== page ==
The context of these passages, then, is to encourage each person to follow his or her conscience. “Nothing is unclean in itself, but it is unclean for anyone who thinks it unclean. . . “But whoever has doubts is condemned if he eats, because the eating is not from faith” (Rom. 14:14, 23). Contextually, at the heart of Paul’s “Stumbling Block” passages, is a desire to not pressure other Christians to partake in something they are not comfortable with.
But Wait, That’s Not All!
There are a couple of other principles that can be gleaned here (and I will hit these quickly).
- Those who practice liberty are “strong” in faith, and those who think the action is “sin” are “weak.” See Romans 14:1-4; 15:1-2. We can’t glaze over this. Those who understand the Gospel at a deep level will feel more free to make decisions for Christ, rather than make them against sin. The stronger Christian is the one who understands the liberty Christ gives, not the behaviors the law prohibits.
- Note that BOTH the stronger and the weaker are to be gracious with the other.
- “Those who are strong have an obligation to bear with the failings of the weak.” Those practicing liberty should, for the sake of peace, bear with those who are “weaker” in their faith. What this means: When in the presence (and I must note that close relationship with others is implied here) of believers who feel uncomfortable celebrating Halloween, a) don’t pressure them to celebrate because “everyone does it” and “it’s just a bit of fun, and b) if you desire to keep peace between you and avoid emotional/relational strife, abstain from it yourself. What this doesn’t mean: You behaving a certain way causes others to sin. This is like saying that a husband is justified in his affair if his wife wasn’t putting out. Ridiculous.
- We are not to judge “another master’s servants” (Rom 14:3-4). The Christian choosing to act in liberty answers to God. He alone knows the heart, and he alone can convict of sin. To see someone doing something with which we ourselves are uncomfortable, and so judge their faith, is the kind of judgment the Bible repeatedly condemns (I’ve written about proper views of judgment here).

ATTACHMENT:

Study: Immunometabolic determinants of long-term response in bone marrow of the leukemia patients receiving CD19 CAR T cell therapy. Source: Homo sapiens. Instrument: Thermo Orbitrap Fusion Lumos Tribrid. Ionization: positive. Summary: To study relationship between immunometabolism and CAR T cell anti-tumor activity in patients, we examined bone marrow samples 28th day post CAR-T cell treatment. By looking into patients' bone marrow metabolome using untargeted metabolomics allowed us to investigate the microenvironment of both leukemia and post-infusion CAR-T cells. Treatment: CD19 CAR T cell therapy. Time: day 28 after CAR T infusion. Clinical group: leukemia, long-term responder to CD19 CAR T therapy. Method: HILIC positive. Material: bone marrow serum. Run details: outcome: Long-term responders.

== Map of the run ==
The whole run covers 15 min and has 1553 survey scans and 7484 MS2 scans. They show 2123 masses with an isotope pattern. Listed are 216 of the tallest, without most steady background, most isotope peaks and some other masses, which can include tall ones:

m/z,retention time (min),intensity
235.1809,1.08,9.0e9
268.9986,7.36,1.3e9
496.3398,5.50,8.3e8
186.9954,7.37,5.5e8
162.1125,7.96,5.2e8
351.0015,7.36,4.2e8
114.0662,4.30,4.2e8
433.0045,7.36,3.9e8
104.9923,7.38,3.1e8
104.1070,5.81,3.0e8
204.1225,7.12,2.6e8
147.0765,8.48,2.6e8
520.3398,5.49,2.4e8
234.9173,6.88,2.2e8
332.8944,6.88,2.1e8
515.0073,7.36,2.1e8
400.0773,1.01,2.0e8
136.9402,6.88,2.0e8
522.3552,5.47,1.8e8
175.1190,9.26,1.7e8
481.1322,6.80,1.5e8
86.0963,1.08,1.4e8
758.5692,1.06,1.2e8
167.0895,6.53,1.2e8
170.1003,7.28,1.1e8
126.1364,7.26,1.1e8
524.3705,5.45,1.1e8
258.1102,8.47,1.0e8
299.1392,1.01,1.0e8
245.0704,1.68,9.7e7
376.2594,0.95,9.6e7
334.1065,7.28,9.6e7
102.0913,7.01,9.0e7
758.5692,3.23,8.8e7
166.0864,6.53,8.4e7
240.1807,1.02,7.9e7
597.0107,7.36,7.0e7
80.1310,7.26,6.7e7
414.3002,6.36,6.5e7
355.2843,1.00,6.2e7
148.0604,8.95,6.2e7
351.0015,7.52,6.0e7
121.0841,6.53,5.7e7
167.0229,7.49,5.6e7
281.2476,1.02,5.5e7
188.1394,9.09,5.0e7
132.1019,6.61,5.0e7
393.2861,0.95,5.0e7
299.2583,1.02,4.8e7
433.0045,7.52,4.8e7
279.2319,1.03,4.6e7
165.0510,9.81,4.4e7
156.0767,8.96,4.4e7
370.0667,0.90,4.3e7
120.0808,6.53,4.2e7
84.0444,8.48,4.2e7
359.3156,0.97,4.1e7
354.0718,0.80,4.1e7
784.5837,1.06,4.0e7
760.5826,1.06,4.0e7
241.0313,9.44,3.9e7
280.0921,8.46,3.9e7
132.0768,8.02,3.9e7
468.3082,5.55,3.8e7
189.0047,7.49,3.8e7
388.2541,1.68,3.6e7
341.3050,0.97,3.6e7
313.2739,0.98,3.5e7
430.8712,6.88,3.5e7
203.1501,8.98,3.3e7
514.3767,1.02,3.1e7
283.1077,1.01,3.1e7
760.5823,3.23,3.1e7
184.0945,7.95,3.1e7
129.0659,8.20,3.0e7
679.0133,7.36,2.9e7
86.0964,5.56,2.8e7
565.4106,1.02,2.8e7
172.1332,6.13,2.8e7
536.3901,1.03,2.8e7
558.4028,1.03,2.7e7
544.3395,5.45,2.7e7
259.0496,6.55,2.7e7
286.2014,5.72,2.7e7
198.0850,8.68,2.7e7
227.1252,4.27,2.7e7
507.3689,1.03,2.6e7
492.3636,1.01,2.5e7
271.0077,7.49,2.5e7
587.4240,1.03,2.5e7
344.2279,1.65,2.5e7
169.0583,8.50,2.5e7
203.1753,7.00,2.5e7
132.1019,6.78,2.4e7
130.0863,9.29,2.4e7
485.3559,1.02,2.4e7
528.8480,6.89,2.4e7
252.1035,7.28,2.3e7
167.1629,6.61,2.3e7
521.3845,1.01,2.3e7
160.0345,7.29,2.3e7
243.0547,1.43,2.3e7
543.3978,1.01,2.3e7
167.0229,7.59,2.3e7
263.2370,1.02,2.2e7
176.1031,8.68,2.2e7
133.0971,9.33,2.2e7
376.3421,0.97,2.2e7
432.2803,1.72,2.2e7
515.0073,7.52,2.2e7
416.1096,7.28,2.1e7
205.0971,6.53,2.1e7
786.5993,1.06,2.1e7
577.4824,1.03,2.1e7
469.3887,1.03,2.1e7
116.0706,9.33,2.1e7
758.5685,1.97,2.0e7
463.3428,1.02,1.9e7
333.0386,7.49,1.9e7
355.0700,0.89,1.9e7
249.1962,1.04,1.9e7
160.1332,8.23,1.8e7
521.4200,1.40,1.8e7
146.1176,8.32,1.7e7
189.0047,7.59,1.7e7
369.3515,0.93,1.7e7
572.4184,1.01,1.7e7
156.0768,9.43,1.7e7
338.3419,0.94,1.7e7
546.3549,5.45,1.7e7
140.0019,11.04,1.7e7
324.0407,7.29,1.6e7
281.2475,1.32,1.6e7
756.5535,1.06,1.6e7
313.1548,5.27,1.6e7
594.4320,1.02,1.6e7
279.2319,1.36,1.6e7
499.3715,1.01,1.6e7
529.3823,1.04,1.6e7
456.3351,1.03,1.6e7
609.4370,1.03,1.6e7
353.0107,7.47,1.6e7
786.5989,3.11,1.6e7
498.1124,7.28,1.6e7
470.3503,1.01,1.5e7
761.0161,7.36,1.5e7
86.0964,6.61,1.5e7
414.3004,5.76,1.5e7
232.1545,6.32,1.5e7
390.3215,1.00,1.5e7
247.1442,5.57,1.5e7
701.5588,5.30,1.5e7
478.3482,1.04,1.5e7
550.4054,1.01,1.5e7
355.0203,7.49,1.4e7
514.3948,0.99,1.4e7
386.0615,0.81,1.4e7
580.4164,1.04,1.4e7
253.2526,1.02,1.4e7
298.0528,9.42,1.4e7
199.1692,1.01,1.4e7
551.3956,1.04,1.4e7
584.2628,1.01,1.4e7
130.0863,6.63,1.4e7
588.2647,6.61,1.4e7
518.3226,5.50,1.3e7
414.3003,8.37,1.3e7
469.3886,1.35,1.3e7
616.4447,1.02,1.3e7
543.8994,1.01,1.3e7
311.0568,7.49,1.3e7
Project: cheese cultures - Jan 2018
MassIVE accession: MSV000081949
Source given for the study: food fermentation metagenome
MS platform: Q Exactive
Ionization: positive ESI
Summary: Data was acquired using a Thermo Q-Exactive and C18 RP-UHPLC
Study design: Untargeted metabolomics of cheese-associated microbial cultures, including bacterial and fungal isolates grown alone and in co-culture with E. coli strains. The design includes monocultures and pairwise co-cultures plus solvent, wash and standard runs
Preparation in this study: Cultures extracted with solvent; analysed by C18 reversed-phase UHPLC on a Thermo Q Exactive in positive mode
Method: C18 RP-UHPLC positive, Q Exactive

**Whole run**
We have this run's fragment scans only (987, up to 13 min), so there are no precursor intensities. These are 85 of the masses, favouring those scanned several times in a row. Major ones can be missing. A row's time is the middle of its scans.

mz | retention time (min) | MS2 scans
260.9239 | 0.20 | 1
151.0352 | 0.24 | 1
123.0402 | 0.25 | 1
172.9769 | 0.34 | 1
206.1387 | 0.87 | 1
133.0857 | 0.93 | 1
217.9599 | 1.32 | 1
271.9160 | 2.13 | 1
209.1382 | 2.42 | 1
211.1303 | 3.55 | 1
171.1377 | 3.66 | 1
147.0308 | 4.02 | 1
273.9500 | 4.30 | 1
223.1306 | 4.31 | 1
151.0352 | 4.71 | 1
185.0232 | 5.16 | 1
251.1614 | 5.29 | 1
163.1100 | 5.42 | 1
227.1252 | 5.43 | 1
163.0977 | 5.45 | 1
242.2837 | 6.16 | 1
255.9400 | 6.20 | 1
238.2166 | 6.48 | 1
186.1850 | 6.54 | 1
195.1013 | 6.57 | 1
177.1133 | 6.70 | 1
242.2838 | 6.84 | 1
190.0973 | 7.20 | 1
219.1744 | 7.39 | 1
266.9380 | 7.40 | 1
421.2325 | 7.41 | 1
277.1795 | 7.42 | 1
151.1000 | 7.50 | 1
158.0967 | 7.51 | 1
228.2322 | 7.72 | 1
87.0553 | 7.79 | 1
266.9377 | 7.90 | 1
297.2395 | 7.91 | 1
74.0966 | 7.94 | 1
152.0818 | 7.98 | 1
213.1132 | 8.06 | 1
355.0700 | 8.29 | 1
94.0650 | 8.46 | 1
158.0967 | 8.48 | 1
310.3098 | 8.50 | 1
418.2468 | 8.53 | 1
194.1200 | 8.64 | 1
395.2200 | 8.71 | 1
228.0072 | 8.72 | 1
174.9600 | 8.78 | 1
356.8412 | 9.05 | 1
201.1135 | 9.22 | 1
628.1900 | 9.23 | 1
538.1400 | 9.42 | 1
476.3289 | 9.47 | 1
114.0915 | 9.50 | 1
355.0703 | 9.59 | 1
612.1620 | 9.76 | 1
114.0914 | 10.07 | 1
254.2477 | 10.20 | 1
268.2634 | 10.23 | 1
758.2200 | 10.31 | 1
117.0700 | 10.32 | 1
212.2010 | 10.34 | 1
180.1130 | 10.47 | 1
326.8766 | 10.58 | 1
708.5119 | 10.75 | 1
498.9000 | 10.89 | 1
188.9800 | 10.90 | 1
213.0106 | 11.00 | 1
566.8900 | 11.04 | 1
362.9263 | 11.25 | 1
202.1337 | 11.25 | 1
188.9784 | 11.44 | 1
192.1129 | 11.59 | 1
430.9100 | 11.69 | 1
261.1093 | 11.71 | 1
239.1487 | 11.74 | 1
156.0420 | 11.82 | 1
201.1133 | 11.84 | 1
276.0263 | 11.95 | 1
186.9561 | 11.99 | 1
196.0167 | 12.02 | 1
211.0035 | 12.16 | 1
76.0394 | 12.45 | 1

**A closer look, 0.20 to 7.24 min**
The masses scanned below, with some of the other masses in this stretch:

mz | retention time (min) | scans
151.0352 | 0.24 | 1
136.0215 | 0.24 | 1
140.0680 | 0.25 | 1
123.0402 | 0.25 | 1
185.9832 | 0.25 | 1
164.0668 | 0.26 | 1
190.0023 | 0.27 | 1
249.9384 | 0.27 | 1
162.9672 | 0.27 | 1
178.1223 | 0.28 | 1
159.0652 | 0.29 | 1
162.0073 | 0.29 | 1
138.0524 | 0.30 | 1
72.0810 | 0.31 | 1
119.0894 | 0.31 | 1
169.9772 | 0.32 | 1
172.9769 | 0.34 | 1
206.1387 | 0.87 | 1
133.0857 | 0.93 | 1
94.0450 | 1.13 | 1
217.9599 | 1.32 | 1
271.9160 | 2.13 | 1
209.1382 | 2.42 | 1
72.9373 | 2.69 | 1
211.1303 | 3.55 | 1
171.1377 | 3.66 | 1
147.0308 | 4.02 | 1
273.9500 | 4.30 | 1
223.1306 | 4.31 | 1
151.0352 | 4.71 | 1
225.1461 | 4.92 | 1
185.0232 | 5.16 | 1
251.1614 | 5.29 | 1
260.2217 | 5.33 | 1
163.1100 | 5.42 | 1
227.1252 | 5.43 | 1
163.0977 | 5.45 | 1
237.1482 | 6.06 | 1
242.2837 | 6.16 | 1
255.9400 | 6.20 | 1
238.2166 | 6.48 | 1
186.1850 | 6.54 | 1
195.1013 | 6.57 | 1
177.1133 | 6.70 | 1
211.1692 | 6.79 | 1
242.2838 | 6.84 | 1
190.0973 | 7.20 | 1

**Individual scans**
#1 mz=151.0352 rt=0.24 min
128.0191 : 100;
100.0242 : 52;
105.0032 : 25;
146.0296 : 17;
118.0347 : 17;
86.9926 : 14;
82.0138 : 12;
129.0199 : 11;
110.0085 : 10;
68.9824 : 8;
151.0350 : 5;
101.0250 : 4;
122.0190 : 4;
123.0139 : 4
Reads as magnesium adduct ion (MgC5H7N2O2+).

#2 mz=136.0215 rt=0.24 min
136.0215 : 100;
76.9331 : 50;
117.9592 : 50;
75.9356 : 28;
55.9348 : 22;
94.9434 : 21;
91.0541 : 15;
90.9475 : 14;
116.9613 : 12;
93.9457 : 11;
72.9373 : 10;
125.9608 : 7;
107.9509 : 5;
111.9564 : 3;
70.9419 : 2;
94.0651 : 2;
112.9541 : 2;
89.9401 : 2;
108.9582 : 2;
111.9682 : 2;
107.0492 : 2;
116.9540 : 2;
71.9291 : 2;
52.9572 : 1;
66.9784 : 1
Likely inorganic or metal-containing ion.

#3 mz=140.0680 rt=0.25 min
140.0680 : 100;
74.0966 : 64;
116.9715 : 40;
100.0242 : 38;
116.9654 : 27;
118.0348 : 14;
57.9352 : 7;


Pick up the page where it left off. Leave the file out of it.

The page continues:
- Living within your conscience is a good thing, and we ought to promote others to do this, even when we personally think the limitations those people put on themselves are unnecessary. We should do what we can to encourage people to live with a clear conscience before God.
The Danger of the Digital Age
The problem now is that we apply this based on Twitter and Facebook and Pinterest and a bevy of other social networks. Now drinking a beer because you enjoy it—around people who are neither offended nor morally apprehensive—becomes a question of “putting a stumbling block” in front of any person who might stumble upon that picture of you online. Having a glass of wine at dinner ceases to be enjoyable when you are constantly looking over your shoulder at who could be around you from your church.
These passages are talking about a situation where you are breaking bread together. They are about eating and fellowshipping together. They are not talking about situations where any Christian could possibly stumble upon your meeting and—because they are “weak in faith,” to use Paul’s language—come to the wrong conclusions about your intent or your heart.